Thankfully, the presence of Stripey and about a hundred readings of Theo Learns To Roar calmed Charlotte enough for us to be able to relax and finally start to enjoy the view. We could see for miles, out to the coast and beyond, and the peaks and valleys all around us were simply gorgeous. The train crept up the mountainside, working the same rack and pinion way it always has since the railway was completed in 1896, though apparently the carriages only got roofs in the 1950s.
When we finally got to the top, the summit itself was encased in swirling cloud and freezing cold. The train pulled in to Hafod Eryri visitor centre and we then had half an hour to nip up to the very top and warm up in the cafe. (You have to get the same train back down or walk.) It was such a different experience to other mountains in the UK – in the Alps it’s normal to scale huge peaks by cable car or train and then have a cup of tea when you arrive, but we’ve never really gone in for that sort of thing over here, preferring our hills au naturel. The summit is just a short scramble up from the station, and as we didn’t trust Charlotte on the verge of a precipice, Dave and I took turns to head up. So thank you to the poor woman clinging to some steps with vertigo who I made take a photo of me to prove I was there. Though not with the same sense of achievement I’d have felt if I’d used my legs all the way of course.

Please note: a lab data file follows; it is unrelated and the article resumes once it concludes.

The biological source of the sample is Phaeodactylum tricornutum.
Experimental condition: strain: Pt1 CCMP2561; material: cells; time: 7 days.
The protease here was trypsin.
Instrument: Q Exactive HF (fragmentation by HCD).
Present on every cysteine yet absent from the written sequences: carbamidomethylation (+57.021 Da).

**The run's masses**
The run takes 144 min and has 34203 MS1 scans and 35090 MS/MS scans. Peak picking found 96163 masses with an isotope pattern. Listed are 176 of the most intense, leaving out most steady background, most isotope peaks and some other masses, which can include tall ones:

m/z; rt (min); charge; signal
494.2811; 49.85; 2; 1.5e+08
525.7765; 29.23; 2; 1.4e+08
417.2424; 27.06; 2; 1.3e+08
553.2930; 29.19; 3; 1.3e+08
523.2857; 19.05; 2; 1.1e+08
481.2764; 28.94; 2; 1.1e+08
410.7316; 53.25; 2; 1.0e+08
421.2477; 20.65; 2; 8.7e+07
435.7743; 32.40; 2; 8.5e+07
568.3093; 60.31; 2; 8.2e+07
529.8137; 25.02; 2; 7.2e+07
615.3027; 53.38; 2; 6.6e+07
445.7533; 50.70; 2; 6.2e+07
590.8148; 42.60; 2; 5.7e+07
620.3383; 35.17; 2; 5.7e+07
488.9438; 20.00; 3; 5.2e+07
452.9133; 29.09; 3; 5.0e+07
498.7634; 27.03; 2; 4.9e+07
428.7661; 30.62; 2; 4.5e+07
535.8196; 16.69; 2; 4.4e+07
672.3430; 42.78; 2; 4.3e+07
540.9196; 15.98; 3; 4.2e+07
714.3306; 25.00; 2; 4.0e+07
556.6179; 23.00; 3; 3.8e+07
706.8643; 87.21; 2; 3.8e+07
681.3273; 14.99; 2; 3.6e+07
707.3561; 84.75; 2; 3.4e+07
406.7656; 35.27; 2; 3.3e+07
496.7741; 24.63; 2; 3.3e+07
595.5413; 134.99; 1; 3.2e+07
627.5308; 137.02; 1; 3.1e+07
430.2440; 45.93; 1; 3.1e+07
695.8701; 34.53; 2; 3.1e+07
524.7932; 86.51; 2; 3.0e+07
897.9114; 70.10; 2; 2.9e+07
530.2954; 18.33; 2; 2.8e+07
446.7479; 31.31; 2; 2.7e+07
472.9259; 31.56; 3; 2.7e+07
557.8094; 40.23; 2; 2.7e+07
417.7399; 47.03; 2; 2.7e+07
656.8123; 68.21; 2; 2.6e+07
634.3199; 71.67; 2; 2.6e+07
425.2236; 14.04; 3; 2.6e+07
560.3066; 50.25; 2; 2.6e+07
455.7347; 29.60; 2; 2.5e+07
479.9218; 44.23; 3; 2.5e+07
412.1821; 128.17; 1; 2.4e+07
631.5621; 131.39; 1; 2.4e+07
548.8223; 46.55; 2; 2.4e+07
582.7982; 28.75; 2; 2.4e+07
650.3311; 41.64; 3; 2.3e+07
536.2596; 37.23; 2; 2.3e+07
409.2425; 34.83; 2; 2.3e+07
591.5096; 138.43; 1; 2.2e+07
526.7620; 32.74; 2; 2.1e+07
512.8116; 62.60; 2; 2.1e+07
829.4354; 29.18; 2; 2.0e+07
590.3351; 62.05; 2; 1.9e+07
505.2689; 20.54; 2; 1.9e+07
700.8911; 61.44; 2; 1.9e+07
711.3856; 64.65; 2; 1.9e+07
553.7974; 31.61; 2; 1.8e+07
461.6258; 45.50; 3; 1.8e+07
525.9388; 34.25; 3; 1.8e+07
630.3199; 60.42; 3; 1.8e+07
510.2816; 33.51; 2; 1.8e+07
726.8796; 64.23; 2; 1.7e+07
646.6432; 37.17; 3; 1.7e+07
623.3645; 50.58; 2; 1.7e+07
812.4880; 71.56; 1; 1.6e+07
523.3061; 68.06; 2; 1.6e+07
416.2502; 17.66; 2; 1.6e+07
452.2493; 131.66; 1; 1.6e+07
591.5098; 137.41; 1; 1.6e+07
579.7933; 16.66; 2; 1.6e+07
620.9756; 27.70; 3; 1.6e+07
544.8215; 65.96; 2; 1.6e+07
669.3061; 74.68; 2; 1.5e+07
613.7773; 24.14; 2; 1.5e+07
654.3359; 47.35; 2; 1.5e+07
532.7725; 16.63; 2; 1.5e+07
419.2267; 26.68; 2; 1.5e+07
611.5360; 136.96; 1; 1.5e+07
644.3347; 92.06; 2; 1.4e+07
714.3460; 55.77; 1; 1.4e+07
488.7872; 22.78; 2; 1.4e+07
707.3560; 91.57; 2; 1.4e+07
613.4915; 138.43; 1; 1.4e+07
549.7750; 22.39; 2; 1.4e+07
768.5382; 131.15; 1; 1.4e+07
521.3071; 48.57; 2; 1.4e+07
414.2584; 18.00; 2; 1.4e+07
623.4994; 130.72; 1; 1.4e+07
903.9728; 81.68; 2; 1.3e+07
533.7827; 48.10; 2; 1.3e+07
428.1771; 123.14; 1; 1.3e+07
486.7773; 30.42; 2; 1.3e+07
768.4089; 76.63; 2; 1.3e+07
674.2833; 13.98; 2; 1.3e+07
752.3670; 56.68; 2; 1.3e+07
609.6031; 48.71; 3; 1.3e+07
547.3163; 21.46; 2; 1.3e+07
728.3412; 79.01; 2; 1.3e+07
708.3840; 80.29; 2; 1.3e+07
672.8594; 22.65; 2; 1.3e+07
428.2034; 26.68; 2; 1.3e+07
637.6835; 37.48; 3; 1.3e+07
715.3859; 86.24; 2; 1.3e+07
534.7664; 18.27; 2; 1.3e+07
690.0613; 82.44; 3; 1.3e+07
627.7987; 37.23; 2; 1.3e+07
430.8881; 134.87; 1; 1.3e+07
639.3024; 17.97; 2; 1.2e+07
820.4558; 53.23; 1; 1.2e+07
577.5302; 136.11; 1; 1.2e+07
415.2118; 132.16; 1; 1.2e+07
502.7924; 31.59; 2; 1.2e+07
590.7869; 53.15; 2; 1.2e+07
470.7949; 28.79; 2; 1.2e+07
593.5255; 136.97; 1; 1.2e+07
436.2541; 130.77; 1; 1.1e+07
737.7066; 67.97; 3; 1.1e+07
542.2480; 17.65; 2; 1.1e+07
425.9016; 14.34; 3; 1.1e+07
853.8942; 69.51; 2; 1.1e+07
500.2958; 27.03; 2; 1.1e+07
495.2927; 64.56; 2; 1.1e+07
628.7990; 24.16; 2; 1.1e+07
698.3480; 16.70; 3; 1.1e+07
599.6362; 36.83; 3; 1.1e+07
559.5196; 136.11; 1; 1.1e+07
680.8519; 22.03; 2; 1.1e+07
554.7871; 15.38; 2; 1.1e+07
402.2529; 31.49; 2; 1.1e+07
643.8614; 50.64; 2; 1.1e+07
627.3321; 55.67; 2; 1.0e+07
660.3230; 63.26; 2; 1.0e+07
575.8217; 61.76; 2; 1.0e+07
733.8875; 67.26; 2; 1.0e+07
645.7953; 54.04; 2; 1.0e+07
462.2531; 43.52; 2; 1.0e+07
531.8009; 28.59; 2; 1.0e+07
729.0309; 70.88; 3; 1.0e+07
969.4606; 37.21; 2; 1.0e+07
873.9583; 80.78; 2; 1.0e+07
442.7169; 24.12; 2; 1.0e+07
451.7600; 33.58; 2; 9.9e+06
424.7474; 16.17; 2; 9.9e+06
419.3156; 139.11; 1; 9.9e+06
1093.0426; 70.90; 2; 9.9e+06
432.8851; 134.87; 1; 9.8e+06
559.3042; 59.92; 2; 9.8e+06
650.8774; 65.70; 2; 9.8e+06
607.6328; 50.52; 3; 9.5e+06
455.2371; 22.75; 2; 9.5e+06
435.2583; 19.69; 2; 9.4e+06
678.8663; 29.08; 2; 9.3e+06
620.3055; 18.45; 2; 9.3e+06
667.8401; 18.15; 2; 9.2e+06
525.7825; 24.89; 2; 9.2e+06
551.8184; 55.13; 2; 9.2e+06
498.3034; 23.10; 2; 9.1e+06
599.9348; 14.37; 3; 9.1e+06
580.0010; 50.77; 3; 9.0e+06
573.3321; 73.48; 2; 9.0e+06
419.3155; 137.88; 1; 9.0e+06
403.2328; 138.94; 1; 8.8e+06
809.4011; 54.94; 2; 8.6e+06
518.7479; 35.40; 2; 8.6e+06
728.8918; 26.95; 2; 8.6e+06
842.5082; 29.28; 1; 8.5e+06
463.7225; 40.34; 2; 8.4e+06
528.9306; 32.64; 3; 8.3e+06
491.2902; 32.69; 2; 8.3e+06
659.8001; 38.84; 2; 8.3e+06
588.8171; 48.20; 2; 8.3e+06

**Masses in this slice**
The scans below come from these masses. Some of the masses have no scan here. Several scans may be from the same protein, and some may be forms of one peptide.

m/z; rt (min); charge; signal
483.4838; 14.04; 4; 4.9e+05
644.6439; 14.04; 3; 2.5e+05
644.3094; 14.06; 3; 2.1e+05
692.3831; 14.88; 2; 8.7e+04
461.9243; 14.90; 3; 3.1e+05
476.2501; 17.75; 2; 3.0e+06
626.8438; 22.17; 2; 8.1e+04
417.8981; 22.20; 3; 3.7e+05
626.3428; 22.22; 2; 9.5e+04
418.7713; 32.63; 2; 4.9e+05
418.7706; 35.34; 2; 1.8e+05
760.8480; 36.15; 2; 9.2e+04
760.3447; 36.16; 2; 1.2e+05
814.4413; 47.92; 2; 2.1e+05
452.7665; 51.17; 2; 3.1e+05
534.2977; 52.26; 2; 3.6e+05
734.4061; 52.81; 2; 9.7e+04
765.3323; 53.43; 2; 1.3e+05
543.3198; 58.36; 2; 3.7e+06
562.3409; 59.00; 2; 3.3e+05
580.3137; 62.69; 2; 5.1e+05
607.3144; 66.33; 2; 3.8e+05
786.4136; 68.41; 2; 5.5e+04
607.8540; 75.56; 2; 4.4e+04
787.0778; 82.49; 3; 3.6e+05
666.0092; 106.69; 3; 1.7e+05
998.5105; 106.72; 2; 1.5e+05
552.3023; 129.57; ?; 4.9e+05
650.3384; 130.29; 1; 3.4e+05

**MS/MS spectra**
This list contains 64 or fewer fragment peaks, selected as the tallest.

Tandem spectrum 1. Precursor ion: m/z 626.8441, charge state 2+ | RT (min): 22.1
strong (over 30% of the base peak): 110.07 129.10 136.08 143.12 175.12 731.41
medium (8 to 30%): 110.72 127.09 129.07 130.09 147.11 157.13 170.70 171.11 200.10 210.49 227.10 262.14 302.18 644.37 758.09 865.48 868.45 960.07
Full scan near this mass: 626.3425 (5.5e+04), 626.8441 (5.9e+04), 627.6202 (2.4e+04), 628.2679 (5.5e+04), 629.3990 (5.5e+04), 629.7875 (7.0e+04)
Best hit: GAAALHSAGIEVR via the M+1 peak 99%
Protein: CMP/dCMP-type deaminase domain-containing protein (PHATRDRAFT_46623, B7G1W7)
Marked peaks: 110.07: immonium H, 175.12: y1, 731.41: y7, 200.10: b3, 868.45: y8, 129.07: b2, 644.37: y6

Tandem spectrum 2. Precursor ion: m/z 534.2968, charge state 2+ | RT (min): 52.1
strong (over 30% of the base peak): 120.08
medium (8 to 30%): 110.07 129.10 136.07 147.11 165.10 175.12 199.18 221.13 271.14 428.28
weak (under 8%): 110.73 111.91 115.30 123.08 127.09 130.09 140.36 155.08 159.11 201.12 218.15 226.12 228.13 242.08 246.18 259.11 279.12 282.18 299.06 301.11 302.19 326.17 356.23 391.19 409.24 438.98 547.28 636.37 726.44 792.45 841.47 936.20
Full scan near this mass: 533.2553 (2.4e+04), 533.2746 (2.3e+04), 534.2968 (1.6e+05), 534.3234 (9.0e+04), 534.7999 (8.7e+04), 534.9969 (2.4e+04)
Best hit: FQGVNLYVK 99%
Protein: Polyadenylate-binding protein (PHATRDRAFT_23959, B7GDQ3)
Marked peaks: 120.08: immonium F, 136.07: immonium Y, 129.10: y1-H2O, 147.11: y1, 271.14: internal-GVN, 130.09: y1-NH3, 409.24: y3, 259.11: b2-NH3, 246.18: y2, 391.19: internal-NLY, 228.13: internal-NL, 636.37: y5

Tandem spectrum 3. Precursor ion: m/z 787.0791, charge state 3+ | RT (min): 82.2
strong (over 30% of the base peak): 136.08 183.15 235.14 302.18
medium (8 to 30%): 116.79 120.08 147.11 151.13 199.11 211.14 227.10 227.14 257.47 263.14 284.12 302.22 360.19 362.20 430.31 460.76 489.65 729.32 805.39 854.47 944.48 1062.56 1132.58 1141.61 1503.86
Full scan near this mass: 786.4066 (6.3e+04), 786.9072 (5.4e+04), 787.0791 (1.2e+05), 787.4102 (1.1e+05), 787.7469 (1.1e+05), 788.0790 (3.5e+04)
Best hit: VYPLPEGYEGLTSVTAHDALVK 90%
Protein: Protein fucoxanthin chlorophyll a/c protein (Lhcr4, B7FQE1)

The journey down was uneventful, apart from the summit cloud suddenly lifting when we were about halfway down. But we weren’t going to complain – given what most of the summer has been like, we were truly grateful that we hadn’t had to spend £50 on train tickets to only be able to see mist and downpour. We’d seen plenty en route. The pictures speak for themselves. We had more space in our compartment on the way back too, as four of our original fellow travellers had obviously decided that walking down would be preferable to spending another second with our bawling toddler.
|The summit finally visible!|
Although the purpose of the weekend was to climb Snowdon, being in North Wales gave us plenty of bonus activities – a trip to Conwy Castle, a quick spell in Llandudno, and a visit to another island for challenge number 26, Anglesey. We also spent the wettest day imaginable in Chester Zoo during our return trip to York on Monday, when the rain had set back in with a vengeance. It’s a telling sign that Charlotte has started referring to outside as simply “pouring down”.
|Conwy, looking towards Llandudno|
|Conwy Suspension Bridge|
|Plas Newydd, Anglesey|
|Looking towards Snowdonia from Anglesey|
|Bridge over the Menai Strait to Anglesey|
|Wet elephants at Chester Zoo|
This blog entry would not be complete without a shameless plug for my friend’s B&B, the Old Rectory in Clocaenog. It is a beautiful house overlooking rolling hills, and is immaculately clean and light and airy. The cooked breakfasts are superb. You get greeted with chocolate cake. They had left toys in the room for Charlotte. It had a lounge where we could hang out once Charlotte was in bed, rather than being confined to the bathroom or lying on the bed in silence. There was a play park at the end of the drive. Charlotte’s strops and appalling table manners were tolerated with good grace. We had a lovely time.
But given Charlotte’s reaction to the steam train, it looks like I’m going to have to rethink challenge number 31, Take Charlotte On The North York Moors Railway. All suggestions for a replacement challenge welcome!